As I mentioned in my last post, the feedback I’ve gotten from you (regular readers of this blog) in the last several weeks has been super helpful. So I’m making an effort to cover topics that I’m getting lots of requests for – today, I’m going to share with you a basic kettlebell workout I’ve designed for combat athletes.
Kettlebells are a fantastic tool for building strength, endurance, efficiency and mental toughness – all qualities that are needed for combat sports like mixed martial arts, boxing, kickboxing, etc.
Most kettlebell exercises have specific application to fighting skills – for example, an efficient kettlebell clean and press requires the athlete to go very quickly from relaxation to tension, something a combat athlete has to do multiple times during a fight.
Now, the term ‘combat athlete’ is obviosly very broad – a boxer is going to train quite differently than a mixed martial artist. But there are some similarities – and I’ve written up a sample kettlebell circuit workout that can be adapted for your specific situation.
The important part of this circuit is that each exercise is done for time instead of reps; the work:rest ratio is what we’re focusing on.
The ‘combat kettlebell circuit workout’ I’ve created is built for a mixed martial artist who has five minute rounds in competition – but the work:rest ratio could be adapted if you’re a boxer, wrestler, etc.
Do as many reps as you can of each exercise in one minute; move immediately to the next exercise without resting; rest for about 60 seconds and repeat the circuit two to four more times for a total of three to five rounds.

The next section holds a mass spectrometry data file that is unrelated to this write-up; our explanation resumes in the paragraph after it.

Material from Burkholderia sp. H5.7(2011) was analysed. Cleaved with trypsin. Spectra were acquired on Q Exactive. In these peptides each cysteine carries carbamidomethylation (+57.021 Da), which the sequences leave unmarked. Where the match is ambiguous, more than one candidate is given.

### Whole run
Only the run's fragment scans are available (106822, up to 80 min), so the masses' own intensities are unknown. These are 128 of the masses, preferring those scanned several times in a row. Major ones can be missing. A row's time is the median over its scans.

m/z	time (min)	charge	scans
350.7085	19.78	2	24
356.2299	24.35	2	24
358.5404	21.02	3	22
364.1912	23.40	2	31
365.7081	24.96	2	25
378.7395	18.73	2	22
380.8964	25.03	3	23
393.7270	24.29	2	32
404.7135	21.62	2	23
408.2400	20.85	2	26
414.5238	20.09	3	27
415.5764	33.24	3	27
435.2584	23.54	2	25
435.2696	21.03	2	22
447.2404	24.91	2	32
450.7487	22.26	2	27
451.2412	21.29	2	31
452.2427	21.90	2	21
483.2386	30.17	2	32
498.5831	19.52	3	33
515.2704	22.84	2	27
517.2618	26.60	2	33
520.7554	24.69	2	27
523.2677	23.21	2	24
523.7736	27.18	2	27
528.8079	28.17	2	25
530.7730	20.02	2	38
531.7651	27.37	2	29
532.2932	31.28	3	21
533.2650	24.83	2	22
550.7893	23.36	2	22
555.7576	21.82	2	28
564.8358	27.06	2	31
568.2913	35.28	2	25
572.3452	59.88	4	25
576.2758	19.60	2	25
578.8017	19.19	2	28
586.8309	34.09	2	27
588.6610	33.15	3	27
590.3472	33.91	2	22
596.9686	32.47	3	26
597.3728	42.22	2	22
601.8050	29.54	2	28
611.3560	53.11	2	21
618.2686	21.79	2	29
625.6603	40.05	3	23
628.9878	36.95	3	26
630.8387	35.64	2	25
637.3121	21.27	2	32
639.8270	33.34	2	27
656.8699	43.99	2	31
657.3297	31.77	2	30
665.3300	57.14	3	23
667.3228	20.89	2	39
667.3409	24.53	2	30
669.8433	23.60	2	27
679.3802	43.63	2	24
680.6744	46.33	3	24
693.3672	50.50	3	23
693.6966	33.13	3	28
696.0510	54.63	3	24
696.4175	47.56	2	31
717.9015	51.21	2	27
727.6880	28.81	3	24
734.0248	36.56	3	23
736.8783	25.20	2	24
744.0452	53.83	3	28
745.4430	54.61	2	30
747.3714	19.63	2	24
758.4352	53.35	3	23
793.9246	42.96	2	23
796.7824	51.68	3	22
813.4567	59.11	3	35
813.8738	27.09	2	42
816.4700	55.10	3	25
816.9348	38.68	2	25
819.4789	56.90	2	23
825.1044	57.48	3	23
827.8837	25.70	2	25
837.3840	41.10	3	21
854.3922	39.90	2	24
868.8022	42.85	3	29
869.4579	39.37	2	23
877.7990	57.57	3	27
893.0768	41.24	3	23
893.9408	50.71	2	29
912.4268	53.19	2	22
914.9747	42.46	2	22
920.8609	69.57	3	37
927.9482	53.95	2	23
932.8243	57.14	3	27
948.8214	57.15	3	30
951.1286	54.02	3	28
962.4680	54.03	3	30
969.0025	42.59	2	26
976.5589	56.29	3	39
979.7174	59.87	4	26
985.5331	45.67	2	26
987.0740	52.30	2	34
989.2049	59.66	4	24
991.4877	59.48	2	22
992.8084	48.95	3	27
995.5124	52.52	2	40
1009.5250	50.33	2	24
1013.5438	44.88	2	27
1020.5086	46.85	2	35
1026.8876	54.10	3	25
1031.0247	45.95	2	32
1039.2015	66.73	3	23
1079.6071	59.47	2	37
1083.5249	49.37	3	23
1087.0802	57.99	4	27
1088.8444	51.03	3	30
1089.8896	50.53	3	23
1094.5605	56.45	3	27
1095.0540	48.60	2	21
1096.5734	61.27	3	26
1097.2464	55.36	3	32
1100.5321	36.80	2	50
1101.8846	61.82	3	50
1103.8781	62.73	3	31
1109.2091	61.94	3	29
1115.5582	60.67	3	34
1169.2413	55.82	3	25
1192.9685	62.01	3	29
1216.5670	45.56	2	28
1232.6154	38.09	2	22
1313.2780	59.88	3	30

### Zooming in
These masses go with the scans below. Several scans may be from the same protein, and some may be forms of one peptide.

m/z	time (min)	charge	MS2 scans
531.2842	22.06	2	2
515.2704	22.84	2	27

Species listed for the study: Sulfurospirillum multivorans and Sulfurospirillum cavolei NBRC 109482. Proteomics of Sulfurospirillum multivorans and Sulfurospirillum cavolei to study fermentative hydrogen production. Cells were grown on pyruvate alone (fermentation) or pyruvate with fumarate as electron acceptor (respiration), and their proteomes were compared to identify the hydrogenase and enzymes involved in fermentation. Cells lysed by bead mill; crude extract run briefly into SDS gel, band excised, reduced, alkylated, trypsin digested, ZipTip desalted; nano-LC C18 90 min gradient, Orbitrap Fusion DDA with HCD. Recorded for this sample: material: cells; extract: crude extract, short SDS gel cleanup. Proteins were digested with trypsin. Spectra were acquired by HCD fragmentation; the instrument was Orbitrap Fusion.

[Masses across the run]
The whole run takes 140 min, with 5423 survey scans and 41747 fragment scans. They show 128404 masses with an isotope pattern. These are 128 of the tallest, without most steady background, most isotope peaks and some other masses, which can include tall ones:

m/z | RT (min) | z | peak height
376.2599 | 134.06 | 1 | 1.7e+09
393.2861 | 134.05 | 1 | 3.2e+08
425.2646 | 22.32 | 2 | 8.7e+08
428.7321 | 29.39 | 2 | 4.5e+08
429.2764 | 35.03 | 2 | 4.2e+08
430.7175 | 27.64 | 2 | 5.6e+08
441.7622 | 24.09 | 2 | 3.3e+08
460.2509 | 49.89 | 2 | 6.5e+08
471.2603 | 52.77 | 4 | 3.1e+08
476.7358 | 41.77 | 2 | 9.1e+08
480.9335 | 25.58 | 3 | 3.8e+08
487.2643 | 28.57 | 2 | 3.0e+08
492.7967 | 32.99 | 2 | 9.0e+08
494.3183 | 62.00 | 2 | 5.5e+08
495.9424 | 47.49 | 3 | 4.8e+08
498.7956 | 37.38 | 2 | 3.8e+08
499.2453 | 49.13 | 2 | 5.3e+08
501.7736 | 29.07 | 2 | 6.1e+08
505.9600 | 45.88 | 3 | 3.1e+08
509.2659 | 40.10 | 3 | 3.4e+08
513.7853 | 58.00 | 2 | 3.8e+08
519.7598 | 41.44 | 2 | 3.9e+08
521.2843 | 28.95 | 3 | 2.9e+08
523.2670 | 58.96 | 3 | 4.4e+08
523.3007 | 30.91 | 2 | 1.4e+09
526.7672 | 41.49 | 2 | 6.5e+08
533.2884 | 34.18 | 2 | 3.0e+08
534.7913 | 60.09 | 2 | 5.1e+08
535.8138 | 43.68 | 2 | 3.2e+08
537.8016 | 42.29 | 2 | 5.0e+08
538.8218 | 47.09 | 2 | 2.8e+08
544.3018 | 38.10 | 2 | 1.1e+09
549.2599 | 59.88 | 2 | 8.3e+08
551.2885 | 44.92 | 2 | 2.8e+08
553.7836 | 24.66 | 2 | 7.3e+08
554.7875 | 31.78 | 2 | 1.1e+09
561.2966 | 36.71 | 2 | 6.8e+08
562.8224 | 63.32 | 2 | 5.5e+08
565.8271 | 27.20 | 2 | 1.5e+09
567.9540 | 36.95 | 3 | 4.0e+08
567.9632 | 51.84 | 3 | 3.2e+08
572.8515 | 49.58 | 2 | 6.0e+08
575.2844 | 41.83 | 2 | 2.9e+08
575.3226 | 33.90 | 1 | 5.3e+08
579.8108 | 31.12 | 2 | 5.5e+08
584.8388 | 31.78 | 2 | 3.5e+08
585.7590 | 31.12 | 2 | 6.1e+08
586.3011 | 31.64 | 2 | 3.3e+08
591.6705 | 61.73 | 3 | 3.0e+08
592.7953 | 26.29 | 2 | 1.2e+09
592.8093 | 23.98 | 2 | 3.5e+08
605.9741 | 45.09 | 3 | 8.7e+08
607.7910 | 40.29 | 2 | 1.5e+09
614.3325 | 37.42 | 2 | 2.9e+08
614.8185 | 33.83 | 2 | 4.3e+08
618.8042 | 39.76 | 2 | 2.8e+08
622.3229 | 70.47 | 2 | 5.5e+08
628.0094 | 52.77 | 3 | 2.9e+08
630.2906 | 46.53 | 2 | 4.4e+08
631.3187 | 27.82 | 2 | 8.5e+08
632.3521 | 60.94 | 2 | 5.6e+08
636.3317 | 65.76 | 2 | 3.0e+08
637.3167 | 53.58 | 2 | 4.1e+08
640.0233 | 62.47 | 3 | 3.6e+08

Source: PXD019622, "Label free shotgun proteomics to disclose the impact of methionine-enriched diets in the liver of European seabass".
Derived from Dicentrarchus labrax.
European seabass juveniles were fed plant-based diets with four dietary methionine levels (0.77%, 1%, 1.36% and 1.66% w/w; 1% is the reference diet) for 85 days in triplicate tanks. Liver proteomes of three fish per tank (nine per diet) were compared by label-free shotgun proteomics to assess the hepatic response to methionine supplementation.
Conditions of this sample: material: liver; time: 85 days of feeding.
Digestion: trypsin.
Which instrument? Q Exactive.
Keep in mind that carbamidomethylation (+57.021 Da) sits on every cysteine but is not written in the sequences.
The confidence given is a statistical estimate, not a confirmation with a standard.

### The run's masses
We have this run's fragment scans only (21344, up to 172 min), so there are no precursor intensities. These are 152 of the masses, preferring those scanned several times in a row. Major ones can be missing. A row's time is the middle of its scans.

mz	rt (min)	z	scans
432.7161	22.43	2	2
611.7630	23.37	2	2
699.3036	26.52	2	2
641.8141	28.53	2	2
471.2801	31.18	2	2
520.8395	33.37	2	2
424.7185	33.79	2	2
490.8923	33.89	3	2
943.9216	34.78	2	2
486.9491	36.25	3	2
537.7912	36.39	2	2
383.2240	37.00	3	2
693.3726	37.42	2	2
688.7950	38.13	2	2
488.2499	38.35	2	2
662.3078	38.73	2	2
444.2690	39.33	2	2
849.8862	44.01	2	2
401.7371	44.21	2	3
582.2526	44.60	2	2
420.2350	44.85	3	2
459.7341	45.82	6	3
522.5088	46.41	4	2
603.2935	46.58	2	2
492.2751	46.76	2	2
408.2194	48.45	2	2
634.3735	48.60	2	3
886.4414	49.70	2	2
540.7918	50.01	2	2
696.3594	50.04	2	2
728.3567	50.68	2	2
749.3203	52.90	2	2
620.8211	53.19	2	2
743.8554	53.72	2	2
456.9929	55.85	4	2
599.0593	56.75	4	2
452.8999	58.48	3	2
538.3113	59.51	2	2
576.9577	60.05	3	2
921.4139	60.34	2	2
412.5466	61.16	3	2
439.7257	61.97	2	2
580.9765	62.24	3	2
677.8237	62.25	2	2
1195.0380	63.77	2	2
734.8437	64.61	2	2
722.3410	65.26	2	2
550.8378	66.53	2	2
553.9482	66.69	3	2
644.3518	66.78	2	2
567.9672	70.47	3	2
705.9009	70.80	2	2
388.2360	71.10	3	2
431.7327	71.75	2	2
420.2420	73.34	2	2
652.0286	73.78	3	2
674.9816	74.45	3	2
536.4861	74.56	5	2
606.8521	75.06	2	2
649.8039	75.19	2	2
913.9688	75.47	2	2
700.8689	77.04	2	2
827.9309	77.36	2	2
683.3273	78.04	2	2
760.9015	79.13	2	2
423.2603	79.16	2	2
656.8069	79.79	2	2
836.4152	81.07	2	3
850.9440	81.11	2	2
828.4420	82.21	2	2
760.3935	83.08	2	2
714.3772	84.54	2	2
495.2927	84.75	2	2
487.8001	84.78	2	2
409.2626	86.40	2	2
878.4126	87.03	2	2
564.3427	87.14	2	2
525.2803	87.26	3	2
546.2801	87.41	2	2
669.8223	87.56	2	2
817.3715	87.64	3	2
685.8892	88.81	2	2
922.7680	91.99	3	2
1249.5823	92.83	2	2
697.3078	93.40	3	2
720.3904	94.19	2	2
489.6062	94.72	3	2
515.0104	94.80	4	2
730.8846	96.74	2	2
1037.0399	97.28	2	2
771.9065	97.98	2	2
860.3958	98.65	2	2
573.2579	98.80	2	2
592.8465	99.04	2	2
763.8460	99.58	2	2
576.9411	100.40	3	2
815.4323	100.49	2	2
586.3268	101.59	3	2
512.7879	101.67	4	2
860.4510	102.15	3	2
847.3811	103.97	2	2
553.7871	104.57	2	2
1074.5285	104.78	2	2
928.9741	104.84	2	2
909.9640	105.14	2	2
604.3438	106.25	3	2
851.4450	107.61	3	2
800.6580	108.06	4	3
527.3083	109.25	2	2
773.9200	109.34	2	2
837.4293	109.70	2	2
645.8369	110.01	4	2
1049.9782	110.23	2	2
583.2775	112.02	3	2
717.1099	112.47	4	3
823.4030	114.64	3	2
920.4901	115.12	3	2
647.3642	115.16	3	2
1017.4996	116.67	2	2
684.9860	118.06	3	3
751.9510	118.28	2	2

- kettlebell swings (single or double)
- Turkish get ups (one minute continuous reps each side)
- kettlebell squats (single or double)
- kettlebell burpees (burpee performed with kettlebell in each hand; kb push up – jump feet up to squat – jump in air with kettlebells at sides – these are brutal)
Kettlebells are a popular training tool for combat athletes because they’re great for building strength endurance, cardio conditioning and mental toughness (among many other things). The ‘combat kettlebell circuit workout’ I outlined in this article is a great starting point; train hard – and I’d love to hear your feedback in the comments section below!
P.S. Want to learn more about how to perform the basic kettlebell exercises in this article – and where to get tons more kettlebell circuit workouts just like this one? Check out my Kettlebell Basics Premium Workout Mega-Bundle by clicking below: